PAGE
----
If geek is the new cool, what is the new geek?

For those of us who grew up nerds, we developed our outcast identities in school. If you were a teenager in the 70's, 80's, or 90's, chances are if you were called a geek, you were not popular. You may have even dealt with bullying. Oddly enough, the things that made us socially awkward in our formative years became the things that helped us stand out later in life. Now that geek culture is mainstream and having nerdy interests no longer sets you apart, who are the new outcasts?

As the I Fight Dragons song predicted, the geeks have inherited the earth.

Many of the kids who grew up nerdy have become very successful later in life and helped shape our culture. They are the innovators of today, the Mark Zuckerbergs and Bill Gates', the Jonecia Keels' and Jazmine Millers. They are reshaping the world as we know it, and they are also helping to shift the way we think about outcast identities. Today, our culture is oversaturated with the word geek. Whereas comic books were once dorky, now superhero movies based on comics are setting records in the box office. And while it used to be lame to love technology, now it's lame to not be aware of the upgrades and advancements of the tech we use everyday. The word "geek" isn't what it used to be. People use it proudly as they voraciously consume whatever video game, toy, or computer program is the next hot thing. For us lifelong nerds, the things that used to set us apart are now the things that bring people together. 

geek ɡēk/
1. an unfashionable or socially inept person.
1. engage in or discuss computer-related tasks obsessively or with great attention to technical detail.

So what does it mean to be a social outcast now? As the masses scramble to buy their Batman shirts and go see the next blockbuster comic book movie, if identifying as a geek now makes you interesting and cool then who are the people that will bring about the next wave of innovation?

futurist - fyo͞oCHərəst/ 
1. an adherent of futurism.
2. a person who studies the future and makes predictions about it based on current trends.
1. of or relating to futurism or the Futurists.
2. relating to a vision of the future, especially one involving the development of technology.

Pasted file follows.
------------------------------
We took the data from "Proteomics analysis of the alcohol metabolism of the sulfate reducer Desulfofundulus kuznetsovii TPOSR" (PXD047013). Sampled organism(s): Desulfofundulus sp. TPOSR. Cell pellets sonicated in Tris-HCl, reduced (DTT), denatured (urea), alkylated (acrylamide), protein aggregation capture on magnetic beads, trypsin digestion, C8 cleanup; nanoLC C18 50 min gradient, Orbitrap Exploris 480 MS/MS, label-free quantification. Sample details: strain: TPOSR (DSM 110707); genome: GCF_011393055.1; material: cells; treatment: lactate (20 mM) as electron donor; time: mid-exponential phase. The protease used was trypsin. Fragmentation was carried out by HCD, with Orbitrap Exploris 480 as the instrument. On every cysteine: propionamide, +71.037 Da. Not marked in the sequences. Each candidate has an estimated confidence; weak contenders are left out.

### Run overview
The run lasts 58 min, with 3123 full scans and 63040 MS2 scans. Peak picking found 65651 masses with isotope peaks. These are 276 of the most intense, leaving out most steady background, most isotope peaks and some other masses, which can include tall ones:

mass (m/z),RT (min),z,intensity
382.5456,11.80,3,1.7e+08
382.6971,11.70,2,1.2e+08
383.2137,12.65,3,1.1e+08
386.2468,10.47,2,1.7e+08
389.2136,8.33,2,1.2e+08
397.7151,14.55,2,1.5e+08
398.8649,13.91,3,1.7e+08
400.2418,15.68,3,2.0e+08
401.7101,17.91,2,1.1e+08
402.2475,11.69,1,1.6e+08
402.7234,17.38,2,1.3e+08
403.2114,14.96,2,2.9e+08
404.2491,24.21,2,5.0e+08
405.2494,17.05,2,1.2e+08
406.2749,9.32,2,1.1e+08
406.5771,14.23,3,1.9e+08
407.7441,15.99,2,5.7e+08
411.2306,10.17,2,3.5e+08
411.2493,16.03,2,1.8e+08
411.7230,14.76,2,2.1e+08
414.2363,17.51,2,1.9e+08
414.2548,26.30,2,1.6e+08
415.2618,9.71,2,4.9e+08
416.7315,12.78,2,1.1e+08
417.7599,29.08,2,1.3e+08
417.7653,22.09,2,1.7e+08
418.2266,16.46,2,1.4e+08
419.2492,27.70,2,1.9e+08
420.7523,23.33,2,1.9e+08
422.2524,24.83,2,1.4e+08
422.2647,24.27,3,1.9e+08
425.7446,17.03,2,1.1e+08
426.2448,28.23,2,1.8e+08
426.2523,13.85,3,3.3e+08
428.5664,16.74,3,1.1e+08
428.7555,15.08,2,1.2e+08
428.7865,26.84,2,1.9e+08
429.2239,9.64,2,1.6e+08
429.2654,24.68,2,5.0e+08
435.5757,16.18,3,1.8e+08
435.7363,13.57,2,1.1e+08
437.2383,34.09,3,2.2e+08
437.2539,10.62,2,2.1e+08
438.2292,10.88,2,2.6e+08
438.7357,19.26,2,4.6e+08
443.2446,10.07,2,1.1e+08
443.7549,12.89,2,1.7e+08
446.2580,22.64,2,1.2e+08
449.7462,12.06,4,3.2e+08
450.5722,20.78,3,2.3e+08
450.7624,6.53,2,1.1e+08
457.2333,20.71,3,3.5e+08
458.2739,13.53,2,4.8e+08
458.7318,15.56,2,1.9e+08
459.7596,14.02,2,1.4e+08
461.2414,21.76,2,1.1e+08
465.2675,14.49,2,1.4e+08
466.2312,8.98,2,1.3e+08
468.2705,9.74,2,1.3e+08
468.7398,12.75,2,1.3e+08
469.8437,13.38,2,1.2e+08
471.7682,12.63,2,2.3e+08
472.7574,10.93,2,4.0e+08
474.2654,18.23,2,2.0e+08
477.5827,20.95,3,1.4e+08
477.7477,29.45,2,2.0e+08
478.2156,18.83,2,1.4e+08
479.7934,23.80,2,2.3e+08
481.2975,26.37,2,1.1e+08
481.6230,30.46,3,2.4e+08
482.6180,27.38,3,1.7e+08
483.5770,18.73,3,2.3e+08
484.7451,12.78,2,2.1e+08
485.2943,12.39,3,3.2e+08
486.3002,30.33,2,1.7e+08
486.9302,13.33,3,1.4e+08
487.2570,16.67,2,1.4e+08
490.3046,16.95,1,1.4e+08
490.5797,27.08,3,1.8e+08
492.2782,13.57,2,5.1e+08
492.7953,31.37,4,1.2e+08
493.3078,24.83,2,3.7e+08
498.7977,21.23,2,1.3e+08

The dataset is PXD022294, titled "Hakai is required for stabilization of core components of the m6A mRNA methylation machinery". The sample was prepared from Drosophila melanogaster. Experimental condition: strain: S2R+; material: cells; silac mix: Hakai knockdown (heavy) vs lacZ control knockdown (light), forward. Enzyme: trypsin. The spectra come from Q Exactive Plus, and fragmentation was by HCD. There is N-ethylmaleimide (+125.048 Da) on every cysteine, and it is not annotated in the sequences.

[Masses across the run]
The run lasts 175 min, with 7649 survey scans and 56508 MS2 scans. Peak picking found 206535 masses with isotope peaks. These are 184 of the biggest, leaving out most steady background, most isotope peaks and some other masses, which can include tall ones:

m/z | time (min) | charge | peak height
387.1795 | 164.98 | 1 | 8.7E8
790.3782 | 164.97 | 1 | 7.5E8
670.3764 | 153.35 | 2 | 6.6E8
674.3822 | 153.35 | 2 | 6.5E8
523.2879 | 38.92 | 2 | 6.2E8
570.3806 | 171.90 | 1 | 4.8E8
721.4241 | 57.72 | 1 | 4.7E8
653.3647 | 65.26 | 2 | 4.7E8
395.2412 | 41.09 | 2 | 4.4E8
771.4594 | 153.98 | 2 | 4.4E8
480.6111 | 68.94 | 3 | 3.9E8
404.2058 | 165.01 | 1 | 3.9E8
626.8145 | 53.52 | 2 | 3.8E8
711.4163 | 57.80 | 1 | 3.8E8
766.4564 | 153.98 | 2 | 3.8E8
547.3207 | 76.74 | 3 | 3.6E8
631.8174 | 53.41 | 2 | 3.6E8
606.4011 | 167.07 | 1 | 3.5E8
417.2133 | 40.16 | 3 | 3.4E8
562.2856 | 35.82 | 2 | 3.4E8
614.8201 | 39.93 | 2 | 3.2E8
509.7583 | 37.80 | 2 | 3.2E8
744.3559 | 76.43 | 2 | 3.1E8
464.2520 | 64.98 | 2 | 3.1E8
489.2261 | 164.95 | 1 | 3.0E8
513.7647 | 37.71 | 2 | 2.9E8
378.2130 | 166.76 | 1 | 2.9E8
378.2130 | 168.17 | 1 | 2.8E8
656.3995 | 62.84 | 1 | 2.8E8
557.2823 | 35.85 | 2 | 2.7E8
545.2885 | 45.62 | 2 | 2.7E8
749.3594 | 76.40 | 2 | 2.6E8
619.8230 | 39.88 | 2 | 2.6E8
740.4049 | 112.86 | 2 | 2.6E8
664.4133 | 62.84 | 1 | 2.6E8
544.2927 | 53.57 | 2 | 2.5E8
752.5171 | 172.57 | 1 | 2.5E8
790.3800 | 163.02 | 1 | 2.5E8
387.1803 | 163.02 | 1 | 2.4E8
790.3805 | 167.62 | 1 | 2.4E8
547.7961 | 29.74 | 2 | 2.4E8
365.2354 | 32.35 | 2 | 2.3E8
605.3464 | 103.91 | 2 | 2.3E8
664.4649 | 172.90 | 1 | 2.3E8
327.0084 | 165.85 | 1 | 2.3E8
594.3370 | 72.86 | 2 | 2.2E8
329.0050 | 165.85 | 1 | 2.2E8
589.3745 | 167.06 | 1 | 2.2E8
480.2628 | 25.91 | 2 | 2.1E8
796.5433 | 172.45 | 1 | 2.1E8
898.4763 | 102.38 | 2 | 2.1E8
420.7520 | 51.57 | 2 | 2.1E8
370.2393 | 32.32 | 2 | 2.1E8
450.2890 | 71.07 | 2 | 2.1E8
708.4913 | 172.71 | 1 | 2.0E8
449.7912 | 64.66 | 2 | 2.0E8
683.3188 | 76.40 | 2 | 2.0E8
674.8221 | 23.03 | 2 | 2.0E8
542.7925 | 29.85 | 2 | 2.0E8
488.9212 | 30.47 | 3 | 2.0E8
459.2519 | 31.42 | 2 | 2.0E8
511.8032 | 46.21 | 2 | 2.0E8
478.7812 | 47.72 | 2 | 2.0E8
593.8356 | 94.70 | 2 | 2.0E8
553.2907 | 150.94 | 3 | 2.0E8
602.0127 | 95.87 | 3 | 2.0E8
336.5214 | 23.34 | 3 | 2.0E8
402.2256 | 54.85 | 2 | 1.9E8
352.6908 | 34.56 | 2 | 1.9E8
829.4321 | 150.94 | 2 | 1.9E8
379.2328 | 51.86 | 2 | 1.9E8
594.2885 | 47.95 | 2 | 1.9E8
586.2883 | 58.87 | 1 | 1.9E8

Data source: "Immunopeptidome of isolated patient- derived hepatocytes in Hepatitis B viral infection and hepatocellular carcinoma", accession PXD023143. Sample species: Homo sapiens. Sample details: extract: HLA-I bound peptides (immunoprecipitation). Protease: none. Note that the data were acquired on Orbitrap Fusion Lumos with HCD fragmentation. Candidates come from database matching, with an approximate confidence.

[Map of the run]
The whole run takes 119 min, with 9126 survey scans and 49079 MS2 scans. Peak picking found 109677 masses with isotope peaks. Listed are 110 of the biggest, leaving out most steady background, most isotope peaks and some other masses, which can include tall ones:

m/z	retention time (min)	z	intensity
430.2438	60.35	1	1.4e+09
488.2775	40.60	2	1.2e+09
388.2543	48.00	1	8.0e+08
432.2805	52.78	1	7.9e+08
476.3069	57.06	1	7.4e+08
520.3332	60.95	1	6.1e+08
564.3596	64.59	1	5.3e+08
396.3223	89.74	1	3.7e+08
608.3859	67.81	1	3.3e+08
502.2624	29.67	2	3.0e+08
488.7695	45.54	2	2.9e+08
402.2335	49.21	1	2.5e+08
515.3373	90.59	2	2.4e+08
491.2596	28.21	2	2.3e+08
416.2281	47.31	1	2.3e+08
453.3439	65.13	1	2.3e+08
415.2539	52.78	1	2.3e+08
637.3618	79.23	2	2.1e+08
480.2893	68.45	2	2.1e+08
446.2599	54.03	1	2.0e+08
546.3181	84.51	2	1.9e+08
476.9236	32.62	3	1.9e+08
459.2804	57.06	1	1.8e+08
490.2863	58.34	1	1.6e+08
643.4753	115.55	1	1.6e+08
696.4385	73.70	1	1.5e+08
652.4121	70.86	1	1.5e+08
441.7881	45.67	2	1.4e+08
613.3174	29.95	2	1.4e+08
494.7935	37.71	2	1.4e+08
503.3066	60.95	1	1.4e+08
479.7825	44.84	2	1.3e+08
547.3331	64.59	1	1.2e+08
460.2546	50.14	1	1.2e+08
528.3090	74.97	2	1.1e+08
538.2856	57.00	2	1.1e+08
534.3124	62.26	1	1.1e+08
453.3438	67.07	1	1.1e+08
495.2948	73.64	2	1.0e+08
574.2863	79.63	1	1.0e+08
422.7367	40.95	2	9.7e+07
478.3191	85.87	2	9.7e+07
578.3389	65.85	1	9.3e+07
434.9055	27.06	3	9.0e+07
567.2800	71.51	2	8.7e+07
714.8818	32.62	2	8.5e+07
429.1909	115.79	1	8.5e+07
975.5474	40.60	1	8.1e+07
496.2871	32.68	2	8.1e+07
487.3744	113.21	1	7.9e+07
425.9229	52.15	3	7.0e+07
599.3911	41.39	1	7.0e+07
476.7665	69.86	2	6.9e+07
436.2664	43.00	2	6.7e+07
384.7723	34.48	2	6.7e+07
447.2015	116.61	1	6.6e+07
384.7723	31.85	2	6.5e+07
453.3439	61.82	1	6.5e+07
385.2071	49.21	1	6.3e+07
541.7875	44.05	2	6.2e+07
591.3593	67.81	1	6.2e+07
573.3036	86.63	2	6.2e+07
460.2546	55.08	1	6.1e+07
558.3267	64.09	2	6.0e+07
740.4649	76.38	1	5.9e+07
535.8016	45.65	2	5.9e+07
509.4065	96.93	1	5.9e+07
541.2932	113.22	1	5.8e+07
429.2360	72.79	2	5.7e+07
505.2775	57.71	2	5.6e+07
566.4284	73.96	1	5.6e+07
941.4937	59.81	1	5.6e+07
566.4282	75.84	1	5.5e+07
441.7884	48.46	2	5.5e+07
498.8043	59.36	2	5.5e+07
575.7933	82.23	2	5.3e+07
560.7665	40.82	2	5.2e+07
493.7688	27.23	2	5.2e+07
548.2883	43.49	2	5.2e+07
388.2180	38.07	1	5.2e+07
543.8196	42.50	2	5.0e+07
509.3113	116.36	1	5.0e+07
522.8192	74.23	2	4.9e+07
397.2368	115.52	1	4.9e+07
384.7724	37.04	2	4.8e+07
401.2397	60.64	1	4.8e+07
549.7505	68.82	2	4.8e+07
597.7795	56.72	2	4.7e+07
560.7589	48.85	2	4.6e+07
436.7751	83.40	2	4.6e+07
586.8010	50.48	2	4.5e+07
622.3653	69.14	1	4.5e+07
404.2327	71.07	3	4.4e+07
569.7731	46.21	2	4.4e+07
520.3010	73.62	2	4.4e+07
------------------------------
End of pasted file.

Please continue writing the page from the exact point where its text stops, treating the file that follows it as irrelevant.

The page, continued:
By the word's most basic definition, the futurists will be the next wave of innovators. We are the evolution of geek culture. Futurists don't have time to obsess over comic books, we don't care if we are socially awkward, and we definitely don't cross the street to avoid potential bullies. We don't scramble to buy the newest smartphone, unless it's completely customizable and allows us to choose our default apps. We don't go wait in long lines to see the latest superhero movie, we use our social influence to get tickets to the advanced screening. We don't buy tech as a status symbol, we do it because technology assists our lifestyle. A true futurist is a person studies the past and present in order to understand, anticipate, and help shape what's coming next. It is not the goal of a futurist to predict what will happen in the future. The futurist uses foresight to envision what could happen next... and, in some cases, what should happen next.

The sort of insight a futurist has comes from dedicating time to something which is not yet popular or cool.

So is being a futurist the new geek? We think so. As consumers get oversaturated with comic book movies, fan paraphernalia, and gadgets with incremental innovations, us futurists look ahead. We are constantly searching for and sharing that next thing that will change people's perceptions, change our communities, and change the world. We are futurists, the new face of geek culture. And if you identify with our way of life, then you just might be part of the new wave of geekdom, too.